Report on Suwanosejima (Japan) — 15 July-21 July 2020
Smithsonian / US Geological Survey Weekly Volcanic Activity Report,
15 July-21 July 2020
Managing Editor: Sally Kuhn Sennert
Please cite this report as:
Global Volcanism Program, 2020. Report on Suwanosejima (Japan). In: Sennert, S K (ed.), Weekly Volcanic Activity Report, 15 July-21 July 2020. Smithsonian Institution and US Geological Survey.
29.638°N, 129.714°E; summit elev. 796 m
All times are local (unless otherwise noted)
JMA reported that nighttime incandescence at Suwanosejima’s Ontake Crater was occasionally visible during 10-17 July. Occasional eruptive events were recorded along with three explosions. One of them, recorded at 1630 on 12 July, generated a gray-white plume that rose as high as 1.5 km above the crater rim and entered a weather cloud. An explosion at 2006 on 15 July ejected large rocks as far as 300 m from the crater. The Alert Level remained at 2 (on a 5-level scale).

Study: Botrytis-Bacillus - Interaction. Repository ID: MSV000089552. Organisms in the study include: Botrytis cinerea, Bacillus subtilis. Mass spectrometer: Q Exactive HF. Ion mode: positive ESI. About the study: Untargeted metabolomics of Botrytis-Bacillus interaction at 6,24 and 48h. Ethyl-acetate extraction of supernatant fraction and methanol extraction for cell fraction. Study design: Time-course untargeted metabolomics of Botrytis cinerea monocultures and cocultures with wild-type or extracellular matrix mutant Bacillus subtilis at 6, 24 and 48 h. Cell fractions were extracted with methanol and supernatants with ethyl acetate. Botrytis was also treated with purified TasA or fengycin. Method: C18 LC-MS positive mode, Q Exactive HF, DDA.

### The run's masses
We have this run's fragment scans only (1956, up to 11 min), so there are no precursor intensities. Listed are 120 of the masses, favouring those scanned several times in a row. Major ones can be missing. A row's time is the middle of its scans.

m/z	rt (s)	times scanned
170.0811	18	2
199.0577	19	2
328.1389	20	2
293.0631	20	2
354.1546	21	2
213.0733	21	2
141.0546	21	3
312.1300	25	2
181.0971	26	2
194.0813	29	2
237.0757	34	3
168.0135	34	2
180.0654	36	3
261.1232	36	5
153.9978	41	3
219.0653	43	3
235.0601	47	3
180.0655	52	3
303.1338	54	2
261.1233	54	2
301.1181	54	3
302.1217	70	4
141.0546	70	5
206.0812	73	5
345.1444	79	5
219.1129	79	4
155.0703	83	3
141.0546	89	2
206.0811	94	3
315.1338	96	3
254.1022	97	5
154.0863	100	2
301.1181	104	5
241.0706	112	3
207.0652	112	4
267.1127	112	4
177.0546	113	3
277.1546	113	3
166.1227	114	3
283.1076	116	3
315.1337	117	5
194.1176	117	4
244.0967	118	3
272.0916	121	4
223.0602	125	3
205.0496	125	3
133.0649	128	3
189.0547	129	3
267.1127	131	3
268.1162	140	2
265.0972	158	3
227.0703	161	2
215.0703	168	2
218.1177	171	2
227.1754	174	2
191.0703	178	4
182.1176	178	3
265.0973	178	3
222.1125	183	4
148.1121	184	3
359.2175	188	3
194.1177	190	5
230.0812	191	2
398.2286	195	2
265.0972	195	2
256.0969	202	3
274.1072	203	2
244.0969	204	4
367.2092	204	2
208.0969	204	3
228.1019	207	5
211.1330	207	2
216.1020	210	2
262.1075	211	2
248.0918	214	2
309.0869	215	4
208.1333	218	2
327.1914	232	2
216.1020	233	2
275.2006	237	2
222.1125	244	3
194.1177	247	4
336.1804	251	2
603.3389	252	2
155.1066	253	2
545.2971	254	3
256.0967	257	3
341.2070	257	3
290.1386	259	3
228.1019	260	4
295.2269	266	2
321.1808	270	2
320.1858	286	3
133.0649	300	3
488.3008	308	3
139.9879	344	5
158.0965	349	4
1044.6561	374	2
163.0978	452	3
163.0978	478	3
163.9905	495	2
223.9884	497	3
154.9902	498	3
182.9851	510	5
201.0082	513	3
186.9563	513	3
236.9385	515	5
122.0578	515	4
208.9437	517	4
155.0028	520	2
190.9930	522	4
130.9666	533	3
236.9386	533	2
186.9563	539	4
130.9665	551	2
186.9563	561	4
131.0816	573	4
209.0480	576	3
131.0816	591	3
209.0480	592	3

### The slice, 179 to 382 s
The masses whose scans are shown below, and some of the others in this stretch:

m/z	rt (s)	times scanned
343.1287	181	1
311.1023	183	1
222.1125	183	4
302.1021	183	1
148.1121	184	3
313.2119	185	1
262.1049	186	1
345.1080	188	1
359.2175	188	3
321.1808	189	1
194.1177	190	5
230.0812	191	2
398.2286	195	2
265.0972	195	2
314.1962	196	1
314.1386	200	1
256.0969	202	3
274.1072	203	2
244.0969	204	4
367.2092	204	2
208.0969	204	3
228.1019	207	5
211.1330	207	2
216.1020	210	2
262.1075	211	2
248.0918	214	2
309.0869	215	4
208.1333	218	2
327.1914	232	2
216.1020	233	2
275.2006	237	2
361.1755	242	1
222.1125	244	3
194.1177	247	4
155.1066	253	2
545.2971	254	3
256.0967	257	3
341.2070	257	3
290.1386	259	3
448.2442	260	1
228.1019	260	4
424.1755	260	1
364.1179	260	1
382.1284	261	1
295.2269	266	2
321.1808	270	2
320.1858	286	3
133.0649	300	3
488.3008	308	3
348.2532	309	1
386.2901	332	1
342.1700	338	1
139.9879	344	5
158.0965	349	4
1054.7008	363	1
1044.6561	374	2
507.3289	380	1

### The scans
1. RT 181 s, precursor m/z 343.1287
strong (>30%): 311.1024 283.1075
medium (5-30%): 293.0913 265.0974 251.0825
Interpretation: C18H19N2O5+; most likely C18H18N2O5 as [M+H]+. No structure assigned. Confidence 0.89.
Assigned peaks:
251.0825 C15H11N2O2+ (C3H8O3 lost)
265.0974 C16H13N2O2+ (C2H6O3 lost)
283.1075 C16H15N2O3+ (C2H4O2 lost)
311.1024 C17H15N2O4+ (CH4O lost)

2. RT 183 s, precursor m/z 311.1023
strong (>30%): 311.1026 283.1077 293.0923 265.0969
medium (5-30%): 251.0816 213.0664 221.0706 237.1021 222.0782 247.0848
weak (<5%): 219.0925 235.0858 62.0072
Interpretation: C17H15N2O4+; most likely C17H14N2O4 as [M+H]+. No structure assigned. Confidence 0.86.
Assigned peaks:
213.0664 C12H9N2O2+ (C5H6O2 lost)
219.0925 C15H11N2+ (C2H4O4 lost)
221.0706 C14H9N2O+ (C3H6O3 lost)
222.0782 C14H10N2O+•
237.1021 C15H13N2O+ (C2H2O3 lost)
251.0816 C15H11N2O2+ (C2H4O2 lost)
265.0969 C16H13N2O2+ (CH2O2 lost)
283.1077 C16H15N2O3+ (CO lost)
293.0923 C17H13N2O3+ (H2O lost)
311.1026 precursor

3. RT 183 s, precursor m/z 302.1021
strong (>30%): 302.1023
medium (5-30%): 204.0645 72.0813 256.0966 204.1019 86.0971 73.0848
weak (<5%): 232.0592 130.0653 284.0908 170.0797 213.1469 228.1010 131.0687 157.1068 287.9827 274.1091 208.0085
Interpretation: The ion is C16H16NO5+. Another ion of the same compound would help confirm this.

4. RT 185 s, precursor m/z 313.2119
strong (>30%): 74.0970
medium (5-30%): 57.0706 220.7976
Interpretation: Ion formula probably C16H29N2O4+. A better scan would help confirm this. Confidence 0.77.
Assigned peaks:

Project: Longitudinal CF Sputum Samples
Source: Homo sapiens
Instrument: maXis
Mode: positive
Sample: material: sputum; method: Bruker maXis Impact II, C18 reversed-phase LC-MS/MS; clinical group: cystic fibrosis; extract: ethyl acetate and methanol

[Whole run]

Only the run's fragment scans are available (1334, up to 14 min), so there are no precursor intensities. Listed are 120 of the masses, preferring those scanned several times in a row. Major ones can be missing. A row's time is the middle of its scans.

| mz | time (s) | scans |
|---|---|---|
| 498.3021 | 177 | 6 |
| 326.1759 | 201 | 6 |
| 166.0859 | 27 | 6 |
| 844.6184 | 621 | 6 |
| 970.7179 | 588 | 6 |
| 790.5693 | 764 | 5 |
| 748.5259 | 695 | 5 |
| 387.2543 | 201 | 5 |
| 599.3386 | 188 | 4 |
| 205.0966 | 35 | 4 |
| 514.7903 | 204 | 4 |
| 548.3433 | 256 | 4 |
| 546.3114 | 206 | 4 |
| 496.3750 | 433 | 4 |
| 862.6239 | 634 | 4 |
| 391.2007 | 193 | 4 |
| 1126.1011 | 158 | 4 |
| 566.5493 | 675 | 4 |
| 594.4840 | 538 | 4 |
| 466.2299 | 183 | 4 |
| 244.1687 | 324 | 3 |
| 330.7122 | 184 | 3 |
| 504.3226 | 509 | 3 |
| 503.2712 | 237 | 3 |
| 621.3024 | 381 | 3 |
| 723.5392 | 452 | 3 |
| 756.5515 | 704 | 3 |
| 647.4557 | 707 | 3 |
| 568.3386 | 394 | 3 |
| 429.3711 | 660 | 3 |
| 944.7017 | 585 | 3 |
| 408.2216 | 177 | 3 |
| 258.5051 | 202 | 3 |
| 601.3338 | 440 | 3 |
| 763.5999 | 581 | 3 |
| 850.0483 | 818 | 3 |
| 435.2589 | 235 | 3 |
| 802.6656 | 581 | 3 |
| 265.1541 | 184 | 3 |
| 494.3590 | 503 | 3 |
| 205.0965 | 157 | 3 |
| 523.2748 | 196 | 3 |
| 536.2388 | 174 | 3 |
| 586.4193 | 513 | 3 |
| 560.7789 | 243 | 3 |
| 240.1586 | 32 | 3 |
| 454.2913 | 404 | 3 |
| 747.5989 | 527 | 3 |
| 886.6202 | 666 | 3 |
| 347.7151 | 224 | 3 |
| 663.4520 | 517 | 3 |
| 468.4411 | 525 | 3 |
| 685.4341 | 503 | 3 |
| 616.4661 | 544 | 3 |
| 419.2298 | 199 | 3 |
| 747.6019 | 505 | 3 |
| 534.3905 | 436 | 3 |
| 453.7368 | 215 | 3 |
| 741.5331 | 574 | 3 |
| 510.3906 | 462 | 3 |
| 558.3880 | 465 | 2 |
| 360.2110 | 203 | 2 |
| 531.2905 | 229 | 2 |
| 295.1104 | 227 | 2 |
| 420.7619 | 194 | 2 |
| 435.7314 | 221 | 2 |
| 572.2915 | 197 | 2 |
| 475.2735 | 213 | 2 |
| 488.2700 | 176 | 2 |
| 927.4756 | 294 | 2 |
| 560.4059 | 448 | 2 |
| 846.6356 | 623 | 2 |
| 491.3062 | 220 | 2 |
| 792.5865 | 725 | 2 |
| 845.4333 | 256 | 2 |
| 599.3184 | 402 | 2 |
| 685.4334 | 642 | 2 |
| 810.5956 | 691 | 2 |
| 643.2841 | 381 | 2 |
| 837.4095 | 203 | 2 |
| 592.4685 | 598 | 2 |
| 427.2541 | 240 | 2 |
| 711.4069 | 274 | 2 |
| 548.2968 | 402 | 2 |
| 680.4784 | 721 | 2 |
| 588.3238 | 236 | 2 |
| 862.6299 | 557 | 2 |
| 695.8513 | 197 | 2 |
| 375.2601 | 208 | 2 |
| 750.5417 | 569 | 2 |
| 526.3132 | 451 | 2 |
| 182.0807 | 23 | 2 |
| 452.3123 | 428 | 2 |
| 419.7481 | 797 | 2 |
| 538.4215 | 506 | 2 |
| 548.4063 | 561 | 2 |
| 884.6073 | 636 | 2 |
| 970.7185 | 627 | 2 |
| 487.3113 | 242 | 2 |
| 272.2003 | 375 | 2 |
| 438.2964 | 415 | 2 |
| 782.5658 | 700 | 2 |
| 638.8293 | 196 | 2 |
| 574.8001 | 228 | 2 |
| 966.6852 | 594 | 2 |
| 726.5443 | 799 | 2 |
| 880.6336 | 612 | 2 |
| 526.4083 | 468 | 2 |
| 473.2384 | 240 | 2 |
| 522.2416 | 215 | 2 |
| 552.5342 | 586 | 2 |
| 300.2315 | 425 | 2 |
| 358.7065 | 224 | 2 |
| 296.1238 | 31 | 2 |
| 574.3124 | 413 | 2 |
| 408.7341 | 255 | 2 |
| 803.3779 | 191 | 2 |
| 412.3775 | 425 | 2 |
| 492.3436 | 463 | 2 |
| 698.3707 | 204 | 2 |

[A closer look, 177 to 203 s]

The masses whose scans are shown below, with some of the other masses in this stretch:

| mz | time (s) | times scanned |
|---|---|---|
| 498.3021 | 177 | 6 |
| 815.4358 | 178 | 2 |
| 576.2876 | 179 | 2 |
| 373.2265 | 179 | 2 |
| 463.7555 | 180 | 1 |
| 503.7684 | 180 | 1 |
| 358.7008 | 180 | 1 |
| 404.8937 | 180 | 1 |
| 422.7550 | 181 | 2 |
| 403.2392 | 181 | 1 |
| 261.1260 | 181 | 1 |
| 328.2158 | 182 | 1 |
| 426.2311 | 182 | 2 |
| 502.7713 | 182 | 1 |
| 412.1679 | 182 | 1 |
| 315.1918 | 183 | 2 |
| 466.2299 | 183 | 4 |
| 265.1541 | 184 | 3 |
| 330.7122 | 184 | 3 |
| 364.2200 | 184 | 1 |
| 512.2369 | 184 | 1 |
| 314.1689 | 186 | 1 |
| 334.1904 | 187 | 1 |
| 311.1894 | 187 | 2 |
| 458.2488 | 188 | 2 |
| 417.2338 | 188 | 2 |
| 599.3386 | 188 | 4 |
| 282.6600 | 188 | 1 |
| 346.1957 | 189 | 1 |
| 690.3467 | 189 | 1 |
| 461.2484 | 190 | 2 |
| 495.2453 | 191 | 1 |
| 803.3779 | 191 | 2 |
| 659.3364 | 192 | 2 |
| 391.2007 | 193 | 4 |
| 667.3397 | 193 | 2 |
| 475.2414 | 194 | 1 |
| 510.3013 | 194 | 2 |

Geological Summary. The 8-km-long, spindle-shaped island of Suwanosejima in the northern Ryukyu Islands consists of an andesitic stratovolcano with two historically active summit craters. The summit is truncated by a large breached crater extending to the sea on the east flank that was formed by edifice collapse. Suwanosejima, one of Japan's most frequently active volcanoes, was in a state of intermittent strombolian activity from Otake, the NE summit crater, that began in 1949 and lasted until 1996, after which periods of inactivity lengthened. The largest historical eruption took place in 1813-14, when thick scoria deposits blanketed residential areas, and the SW crater produced two lava flows that reached the western coast. At the end of the eruption the summit of Otake collapsed forming a large debris avalanche and creating the horseshoe-shaped Sakuchi caldera, which extends to the eastern coast. The island remained uninhabited for about 70 years after the 1813-1814 eruption. Lava flows reached the eastern coast of the island in 1884. Only about 50 people live on the island.